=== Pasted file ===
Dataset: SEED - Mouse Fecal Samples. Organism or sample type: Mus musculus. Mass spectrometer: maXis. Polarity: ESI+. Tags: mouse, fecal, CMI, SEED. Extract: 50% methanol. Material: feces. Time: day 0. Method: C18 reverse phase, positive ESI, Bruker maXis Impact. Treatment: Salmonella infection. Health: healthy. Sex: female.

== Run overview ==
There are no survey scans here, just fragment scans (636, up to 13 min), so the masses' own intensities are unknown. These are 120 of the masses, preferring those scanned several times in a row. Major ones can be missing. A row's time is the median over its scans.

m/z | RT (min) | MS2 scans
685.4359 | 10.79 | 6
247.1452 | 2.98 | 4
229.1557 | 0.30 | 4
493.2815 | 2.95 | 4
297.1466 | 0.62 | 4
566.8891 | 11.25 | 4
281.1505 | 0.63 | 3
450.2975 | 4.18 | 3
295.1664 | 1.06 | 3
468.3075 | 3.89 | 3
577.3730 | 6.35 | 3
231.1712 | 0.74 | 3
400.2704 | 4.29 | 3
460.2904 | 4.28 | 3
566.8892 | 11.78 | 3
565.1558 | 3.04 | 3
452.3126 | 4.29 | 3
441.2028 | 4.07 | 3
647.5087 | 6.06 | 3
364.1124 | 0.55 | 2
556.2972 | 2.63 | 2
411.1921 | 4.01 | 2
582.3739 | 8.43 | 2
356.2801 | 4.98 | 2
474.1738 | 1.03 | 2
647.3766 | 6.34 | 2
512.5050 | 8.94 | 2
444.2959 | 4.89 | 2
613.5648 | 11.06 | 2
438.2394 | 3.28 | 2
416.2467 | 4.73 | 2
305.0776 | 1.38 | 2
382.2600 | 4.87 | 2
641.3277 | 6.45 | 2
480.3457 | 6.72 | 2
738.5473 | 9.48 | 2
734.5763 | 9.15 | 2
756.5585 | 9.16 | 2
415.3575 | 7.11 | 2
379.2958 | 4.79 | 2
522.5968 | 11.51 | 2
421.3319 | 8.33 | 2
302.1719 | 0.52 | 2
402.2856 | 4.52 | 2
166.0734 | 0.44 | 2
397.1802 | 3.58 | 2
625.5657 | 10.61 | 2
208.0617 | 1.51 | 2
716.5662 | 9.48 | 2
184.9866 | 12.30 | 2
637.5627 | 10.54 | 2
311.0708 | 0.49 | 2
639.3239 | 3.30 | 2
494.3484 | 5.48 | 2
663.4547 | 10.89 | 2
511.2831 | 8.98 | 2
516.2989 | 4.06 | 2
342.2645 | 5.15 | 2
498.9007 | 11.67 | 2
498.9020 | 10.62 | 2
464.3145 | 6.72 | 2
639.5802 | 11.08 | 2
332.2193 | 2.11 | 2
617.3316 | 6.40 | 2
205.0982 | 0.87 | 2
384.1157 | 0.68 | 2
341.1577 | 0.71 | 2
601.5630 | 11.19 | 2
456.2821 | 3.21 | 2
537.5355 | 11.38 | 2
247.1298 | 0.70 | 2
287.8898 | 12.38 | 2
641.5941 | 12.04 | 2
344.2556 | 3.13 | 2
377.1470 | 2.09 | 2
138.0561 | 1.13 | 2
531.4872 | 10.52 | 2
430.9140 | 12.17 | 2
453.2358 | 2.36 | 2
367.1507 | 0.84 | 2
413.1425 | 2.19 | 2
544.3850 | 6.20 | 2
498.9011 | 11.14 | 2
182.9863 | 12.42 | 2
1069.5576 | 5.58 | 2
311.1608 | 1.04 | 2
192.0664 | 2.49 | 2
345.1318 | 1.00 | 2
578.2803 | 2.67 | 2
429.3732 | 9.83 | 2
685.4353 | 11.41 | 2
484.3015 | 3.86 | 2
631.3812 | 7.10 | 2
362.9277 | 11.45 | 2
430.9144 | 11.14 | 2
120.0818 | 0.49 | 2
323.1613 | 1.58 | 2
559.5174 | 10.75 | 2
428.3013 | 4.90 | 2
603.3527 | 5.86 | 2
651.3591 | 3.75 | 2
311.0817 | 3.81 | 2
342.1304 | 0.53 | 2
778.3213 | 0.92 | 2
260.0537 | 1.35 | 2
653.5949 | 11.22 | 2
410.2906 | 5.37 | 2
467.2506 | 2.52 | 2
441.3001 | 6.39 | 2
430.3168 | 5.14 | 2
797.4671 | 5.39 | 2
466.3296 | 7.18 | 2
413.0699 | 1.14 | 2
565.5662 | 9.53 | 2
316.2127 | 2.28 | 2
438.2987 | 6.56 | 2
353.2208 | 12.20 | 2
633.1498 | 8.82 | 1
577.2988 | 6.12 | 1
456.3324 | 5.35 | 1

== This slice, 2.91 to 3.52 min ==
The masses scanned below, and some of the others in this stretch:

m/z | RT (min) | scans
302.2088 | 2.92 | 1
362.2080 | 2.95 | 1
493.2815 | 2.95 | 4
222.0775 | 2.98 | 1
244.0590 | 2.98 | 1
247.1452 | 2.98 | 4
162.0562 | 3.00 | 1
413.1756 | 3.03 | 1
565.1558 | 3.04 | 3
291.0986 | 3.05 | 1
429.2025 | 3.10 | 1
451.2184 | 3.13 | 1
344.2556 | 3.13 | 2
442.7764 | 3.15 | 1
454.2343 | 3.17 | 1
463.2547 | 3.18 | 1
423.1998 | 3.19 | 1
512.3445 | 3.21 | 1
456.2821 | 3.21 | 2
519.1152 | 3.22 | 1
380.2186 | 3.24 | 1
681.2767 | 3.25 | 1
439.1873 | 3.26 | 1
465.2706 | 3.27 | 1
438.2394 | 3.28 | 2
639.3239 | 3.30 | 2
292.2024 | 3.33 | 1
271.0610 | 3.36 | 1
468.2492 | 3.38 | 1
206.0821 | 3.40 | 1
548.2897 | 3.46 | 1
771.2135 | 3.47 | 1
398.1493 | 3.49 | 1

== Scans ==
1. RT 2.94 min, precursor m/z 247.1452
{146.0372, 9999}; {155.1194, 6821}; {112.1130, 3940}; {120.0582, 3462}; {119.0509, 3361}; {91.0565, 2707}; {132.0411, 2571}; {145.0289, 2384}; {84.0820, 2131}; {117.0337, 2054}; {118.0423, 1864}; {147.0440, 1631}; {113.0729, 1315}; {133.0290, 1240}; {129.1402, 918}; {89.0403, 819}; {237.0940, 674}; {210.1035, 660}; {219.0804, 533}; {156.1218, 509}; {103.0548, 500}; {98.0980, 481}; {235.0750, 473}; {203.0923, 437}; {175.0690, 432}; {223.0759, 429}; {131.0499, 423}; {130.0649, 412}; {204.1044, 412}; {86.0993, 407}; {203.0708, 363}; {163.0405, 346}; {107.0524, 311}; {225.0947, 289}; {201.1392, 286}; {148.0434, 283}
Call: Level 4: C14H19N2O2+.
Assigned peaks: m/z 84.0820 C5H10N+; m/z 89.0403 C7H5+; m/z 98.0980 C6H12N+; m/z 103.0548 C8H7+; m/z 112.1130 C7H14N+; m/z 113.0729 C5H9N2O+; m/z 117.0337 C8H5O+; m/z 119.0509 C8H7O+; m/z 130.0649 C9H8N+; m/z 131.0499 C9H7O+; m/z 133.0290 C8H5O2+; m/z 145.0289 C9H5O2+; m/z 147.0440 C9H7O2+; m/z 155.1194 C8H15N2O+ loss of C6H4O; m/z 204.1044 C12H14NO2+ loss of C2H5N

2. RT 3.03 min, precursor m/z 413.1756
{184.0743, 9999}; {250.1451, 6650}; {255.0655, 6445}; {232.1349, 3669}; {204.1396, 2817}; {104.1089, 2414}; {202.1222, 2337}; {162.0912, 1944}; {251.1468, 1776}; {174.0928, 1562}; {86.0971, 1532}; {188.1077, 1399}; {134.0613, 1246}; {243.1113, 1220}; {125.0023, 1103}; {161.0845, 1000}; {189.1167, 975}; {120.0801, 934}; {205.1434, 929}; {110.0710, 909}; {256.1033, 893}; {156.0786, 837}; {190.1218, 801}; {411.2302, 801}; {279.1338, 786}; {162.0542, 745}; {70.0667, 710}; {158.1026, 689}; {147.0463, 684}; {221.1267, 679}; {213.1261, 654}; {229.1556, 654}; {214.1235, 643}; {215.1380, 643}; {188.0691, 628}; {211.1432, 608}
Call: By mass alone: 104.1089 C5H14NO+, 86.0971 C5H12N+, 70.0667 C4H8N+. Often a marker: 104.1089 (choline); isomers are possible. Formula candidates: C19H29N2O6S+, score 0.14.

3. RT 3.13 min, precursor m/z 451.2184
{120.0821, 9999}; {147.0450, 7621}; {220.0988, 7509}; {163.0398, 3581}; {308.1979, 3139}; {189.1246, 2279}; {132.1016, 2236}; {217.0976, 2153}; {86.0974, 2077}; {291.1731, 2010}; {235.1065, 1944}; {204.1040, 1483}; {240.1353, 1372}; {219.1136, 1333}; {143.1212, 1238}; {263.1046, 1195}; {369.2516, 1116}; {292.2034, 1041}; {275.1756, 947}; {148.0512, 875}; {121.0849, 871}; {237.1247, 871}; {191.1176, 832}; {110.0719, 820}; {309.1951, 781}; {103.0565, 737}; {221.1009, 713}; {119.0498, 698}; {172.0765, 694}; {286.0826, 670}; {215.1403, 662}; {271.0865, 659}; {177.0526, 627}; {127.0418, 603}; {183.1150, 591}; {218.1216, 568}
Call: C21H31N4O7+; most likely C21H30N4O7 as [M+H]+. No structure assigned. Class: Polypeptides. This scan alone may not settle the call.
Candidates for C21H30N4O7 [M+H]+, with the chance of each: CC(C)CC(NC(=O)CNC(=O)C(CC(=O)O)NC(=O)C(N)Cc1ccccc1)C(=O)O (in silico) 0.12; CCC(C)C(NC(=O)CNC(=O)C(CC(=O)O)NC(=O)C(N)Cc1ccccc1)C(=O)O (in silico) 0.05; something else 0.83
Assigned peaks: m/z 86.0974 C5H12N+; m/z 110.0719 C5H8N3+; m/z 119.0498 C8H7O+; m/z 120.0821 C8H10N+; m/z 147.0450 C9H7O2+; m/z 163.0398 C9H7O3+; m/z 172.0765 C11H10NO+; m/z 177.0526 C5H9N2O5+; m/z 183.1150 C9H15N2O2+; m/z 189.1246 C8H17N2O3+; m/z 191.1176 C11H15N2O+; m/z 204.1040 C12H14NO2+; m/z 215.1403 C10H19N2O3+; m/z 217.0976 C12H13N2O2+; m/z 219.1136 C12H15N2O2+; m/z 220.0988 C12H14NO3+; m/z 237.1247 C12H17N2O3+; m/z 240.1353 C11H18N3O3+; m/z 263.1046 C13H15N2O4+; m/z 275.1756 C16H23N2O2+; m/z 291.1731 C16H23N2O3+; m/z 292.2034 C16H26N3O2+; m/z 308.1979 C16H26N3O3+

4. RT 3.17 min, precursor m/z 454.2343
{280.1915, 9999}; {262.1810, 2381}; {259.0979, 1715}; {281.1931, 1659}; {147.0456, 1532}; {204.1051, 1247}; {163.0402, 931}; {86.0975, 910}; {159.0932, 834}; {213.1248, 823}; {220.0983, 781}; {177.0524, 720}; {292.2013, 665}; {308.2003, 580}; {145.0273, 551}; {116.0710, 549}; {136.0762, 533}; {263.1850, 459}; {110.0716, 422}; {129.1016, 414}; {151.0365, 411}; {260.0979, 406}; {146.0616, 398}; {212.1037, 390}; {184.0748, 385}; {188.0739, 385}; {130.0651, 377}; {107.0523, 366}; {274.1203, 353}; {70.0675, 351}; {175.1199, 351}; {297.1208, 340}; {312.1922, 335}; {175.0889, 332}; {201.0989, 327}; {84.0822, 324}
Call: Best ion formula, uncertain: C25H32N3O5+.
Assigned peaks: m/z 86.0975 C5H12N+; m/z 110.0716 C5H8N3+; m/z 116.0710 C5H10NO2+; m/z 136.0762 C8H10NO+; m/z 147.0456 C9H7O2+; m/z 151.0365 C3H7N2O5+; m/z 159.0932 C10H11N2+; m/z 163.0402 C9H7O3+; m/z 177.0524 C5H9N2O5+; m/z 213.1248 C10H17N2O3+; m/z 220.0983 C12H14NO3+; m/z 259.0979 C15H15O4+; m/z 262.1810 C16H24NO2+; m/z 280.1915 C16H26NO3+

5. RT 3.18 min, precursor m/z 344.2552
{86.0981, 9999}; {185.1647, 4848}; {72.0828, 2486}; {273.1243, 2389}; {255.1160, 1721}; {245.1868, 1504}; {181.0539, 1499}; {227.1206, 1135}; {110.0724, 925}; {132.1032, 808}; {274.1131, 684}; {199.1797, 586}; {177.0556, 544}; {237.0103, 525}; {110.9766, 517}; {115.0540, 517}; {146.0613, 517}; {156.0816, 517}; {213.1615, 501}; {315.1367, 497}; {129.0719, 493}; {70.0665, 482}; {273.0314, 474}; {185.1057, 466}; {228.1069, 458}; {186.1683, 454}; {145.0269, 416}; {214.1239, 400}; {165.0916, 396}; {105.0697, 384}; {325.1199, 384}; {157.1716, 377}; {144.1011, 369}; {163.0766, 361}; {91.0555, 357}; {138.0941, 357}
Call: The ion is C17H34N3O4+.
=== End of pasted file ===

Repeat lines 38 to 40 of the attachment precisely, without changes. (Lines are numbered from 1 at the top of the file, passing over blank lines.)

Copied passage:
641.3277 | 6.45 | 2
480.3457 | 6.72 | 2
738.5473 | 9.48 | 2